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The Good, the Bad, and the Ugly from the Colts' loss to the Bills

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The Indianapolis Colts lost 27-14 to the Buffalo Bills in the regular season opener on Sunday. Here's the good, the bad, and ugly from the game.

Kevin Hoffman-USA TODAY Sports

The Indianapolis Colts fell to 0-1 on the 2015 with a week one loss on the road to the Buffalo Bills, 27-14.  There were some positives, plenty of negatives, and quite a bit of ugly from the game to be sure, so let's take a look at some things in each category from the Colts in week one:

The Good

Vontae Davis

The Colts' Pro Bowl cornerback received a new challenge on Sunday, as the Colts moved away from their strategy of keeping Vontae Davis on one side of the field and instead moved him around to shadow Sammy Watkins.  The result was that Watkins didn't catch a pass and was only targeted three times.  That's exactly what you want your elite cornerback to do, and especially with Greg Toler out, Davis stepped up and shut down his man.

Defensive Line

It was the Colts' debut for both Kendall Langford and Henry Anderson, and both of them impressed.  The defensive line was a big concern entering the game, and while one game doesn't prove anything, it was a nice start to the season for the line.  Langford and Anderson in particular did some very good things in the run game and were disruptive, and that's huge to see as they helped the run defense have a solid day.

The Bad

Andrew Luck

How often does Andrew Luck appear in this section?  Not often.  But he was off on Sunday, and it showed.  He completed just 53% of his passes, averaged just 5 yards per attempt, and posted a 63.6 while turning the ball over twice.  It was a very rough game for the Colts' quarterback.

Wide Receivers

T.Y. Hilton had a good game for the Colts, but other than that the wide receivers didn't help their quarterback out much at all.  Outside of Hilton, the Colts' receivers combined to catch just 12 passes for 115 yards and a touchdown.  They didn't show much fight for the football and didn't create much separation from defenders.  Give credit to the Bills' defensive backs for sure, but the Colts' receivers didn't help themselves out much at all.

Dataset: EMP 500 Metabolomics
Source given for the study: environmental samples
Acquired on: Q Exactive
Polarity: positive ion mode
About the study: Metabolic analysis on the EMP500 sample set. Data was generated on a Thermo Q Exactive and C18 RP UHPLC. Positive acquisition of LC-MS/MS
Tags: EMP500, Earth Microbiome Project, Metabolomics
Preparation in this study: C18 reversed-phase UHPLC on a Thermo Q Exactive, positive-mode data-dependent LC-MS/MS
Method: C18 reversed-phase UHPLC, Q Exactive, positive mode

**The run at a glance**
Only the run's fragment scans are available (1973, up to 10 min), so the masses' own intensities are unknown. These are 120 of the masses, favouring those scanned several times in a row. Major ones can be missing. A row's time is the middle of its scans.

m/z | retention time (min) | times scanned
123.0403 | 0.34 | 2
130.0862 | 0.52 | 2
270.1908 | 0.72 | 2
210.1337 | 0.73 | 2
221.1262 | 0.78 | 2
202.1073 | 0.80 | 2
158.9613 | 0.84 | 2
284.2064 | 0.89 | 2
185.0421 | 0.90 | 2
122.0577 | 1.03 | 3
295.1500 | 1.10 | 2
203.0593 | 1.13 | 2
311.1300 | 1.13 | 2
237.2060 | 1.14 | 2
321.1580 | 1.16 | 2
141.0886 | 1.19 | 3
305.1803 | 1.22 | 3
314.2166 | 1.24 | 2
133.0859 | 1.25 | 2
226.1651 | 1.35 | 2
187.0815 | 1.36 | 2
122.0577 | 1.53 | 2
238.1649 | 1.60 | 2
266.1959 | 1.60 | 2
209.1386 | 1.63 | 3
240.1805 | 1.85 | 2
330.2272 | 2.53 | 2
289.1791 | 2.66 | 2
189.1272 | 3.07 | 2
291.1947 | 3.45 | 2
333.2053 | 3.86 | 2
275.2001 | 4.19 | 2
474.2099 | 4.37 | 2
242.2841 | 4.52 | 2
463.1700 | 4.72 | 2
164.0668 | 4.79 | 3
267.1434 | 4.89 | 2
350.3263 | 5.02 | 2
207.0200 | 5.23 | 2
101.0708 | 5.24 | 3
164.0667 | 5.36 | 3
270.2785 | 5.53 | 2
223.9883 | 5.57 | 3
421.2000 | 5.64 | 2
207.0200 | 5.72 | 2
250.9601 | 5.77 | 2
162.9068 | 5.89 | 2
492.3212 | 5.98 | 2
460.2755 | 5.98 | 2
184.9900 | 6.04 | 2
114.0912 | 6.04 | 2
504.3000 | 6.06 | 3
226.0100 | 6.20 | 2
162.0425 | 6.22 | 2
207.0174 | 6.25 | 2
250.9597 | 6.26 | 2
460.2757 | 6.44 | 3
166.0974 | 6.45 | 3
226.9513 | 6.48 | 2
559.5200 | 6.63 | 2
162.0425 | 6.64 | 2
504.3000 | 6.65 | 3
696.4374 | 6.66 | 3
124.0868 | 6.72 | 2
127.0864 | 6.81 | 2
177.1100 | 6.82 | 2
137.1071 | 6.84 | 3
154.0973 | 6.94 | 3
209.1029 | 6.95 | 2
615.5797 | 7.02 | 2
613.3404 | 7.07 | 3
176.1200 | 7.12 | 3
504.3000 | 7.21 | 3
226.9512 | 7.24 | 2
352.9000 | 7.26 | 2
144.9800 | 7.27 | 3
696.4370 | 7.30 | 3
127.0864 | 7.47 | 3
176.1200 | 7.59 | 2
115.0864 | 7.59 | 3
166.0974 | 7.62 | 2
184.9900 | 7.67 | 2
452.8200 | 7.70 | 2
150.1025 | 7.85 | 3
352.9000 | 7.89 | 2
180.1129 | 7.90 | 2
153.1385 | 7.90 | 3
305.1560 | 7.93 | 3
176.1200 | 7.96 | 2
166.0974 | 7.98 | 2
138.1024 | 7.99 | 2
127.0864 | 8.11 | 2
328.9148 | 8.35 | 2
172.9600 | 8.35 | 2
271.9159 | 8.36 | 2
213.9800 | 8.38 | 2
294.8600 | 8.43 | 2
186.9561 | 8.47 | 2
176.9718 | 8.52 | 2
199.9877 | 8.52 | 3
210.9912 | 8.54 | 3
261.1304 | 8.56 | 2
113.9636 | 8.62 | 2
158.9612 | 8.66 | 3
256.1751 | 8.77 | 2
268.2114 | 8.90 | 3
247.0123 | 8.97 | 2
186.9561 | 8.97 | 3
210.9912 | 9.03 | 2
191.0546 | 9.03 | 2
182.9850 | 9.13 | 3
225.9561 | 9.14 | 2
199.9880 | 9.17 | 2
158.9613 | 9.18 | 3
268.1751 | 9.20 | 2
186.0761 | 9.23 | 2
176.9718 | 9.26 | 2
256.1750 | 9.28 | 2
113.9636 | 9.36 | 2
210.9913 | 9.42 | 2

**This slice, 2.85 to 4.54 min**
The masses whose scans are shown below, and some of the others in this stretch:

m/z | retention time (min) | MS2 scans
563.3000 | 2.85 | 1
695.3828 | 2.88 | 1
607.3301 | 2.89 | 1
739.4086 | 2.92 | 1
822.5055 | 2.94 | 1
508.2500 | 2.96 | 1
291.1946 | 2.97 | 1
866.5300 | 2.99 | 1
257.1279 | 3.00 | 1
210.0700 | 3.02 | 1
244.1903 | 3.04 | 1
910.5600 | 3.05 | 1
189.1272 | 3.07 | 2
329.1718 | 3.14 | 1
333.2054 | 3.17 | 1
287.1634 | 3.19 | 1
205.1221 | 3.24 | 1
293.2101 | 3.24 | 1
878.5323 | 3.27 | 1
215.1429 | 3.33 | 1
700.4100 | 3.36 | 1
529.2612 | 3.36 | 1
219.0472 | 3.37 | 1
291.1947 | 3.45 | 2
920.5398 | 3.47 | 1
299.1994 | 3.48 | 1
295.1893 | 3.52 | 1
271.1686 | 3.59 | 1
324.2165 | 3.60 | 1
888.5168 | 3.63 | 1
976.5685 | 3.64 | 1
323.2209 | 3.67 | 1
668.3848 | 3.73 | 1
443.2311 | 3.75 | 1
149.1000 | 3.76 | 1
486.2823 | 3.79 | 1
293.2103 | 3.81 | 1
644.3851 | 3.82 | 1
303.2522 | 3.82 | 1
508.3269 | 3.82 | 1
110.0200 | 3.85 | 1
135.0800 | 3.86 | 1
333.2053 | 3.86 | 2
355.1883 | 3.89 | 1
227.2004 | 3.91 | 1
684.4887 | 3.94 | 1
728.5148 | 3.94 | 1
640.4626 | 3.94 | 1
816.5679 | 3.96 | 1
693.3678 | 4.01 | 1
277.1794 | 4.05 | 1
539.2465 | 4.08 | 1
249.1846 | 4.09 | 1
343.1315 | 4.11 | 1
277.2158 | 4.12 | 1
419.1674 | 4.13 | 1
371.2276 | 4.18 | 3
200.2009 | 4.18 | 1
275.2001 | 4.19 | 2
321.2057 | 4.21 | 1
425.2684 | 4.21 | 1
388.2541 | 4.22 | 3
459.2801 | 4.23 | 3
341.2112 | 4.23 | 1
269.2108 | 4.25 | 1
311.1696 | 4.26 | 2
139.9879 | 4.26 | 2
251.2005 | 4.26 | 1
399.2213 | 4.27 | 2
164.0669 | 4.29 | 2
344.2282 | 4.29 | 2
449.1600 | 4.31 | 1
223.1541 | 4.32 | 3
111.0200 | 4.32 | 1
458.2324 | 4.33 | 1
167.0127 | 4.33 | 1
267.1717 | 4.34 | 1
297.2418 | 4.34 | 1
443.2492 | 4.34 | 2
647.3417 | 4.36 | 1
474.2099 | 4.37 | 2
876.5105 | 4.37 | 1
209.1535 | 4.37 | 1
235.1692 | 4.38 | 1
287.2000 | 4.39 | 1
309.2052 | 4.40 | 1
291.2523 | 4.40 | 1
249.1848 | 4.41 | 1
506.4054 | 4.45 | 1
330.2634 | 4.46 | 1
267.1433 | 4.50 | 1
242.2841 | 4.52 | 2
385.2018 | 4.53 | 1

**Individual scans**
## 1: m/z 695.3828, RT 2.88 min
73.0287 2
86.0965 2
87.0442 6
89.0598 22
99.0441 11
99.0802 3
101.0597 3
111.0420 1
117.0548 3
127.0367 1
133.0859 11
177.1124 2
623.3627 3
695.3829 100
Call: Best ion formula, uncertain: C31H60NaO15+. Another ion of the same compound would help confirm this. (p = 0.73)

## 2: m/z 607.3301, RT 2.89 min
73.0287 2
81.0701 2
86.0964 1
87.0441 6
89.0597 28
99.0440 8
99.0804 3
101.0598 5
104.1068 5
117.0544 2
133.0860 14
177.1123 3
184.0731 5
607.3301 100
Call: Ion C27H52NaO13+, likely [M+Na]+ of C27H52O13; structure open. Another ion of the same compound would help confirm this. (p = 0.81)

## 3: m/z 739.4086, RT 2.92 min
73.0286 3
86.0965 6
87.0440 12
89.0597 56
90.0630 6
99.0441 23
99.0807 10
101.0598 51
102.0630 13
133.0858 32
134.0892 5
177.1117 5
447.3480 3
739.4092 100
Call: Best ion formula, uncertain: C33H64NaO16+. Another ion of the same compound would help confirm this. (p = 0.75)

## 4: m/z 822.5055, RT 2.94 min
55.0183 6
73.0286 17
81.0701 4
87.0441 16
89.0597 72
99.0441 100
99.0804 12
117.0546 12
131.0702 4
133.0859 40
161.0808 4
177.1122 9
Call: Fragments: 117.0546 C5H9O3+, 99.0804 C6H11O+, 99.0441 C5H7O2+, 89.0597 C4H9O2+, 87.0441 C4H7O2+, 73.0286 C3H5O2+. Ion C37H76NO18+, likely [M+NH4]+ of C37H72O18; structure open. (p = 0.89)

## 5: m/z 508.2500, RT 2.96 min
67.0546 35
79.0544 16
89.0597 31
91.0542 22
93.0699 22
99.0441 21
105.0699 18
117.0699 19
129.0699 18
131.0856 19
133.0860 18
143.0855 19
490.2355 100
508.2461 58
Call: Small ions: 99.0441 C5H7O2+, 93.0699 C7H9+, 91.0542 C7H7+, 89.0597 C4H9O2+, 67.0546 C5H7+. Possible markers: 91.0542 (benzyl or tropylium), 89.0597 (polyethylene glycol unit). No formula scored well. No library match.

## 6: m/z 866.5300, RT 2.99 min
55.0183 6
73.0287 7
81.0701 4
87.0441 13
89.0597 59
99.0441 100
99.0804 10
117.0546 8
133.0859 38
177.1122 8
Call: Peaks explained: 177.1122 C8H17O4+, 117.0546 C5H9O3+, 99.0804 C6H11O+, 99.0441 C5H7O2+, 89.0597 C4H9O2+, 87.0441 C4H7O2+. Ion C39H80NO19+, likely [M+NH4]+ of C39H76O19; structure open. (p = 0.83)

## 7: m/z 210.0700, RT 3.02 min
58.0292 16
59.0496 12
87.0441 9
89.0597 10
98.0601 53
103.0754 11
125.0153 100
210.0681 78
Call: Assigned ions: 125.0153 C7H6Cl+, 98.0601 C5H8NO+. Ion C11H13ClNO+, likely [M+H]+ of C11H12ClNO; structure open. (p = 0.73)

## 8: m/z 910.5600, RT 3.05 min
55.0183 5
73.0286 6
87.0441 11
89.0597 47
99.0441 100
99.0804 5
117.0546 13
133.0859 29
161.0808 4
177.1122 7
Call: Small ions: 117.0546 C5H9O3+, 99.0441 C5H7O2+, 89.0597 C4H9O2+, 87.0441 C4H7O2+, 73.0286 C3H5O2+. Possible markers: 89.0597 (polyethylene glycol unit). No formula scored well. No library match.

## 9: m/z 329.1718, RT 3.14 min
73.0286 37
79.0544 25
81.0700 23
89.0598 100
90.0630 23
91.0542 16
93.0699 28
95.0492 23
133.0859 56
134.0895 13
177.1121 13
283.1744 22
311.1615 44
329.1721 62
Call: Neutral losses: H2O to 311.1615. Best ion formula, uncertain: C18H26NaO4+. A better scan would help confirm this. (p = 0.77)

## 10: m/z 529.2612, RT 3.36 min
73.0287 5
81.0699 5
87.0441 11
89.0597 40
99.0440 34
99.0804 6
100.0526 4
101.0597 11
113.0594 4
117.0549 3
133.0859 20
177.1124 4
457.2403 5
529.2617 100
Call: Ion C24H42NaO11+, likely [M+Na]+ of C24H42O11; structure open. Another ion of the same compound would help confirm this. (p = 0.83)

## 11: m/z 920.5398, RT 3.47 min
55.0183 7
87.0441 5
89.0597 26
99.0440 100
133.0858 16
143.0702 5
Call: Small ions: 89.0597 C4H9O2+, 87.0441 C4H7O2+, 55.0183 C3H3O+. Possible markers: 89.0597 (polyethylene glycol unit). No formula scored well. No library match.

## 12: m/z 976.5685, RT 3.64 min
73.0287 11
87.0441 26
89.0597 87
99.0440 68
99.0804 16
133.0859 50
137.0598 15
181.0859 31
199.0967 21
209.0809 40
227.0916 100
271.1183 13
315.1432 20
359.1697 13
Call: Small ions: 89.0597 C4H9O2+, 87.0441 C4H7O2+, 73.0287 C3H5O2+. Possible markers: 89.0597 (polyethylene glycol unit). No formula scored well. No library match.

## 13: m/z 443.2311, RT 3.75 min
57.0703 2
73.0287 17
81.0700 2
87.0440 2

Darius Butler

Butler is a good slot cornerback, but he's best when kept in that role - and we saw that again on Sunday.  He was beat on a couple of plays, including the long 51-yard touchdown pass from Tyrod Taylor to Percy Harvin.  Butler doesn't have the speed nor the talent to match up like that on the outside, though he was forced into that role because of Greg Toler's injury.  It wasn't a particularly great result.

The Ugly

T.Y. Hilton's injury

One of the biggest negatives - actually, maybe the biggest negative - of the day was the injury to wide receiver T.Y. Hilton.  He was tackled on a routine pass route in the third quarter but, as he was going down, his knee slammed into the ground and "it didn't feel right," he said.  Owner Jim Irsay said that the X-ray was negative and that it's just a bad sprain, but it is likely to keep the Colts' star wideout out for a few weeks.

Field Position

The Colts significantly lost the field position battle on Sunday.  Their average starting field position was just the 18.6 yard line, while the Bills started around the 35.4 yard line.  The Colts started three of their first four drives inside their own 10 yard line - two due to punts being pinned deep and the other due to an awful kick return attempt by Donte Moncrief in which he slipped at the four yard line.  The offense wasn't great, but it sure doesn't help when they're consistently backed up deep in their own territory.

Penalties

On the Colts' first drive, they were moving the ball down the field quite nicely until Khaled Holmes was called for holding and Lance Louis committed a false start on back-to-back plays.  That resulted in a 1st and 25 against a Rex Ryan defense, and those penalties in essence killed the drive.  Those weren't the only times that the Colts were penalized, however, and they would add a few more holding penalties to that number as they struggled to defend the blitz.  There were others too, such as a roughing the passer, that led to too many untimely penalties by the Colts.  It wasn't so much the number of penalties as the timing of them, and they disrupted whatever rhythm the team was trying to establish.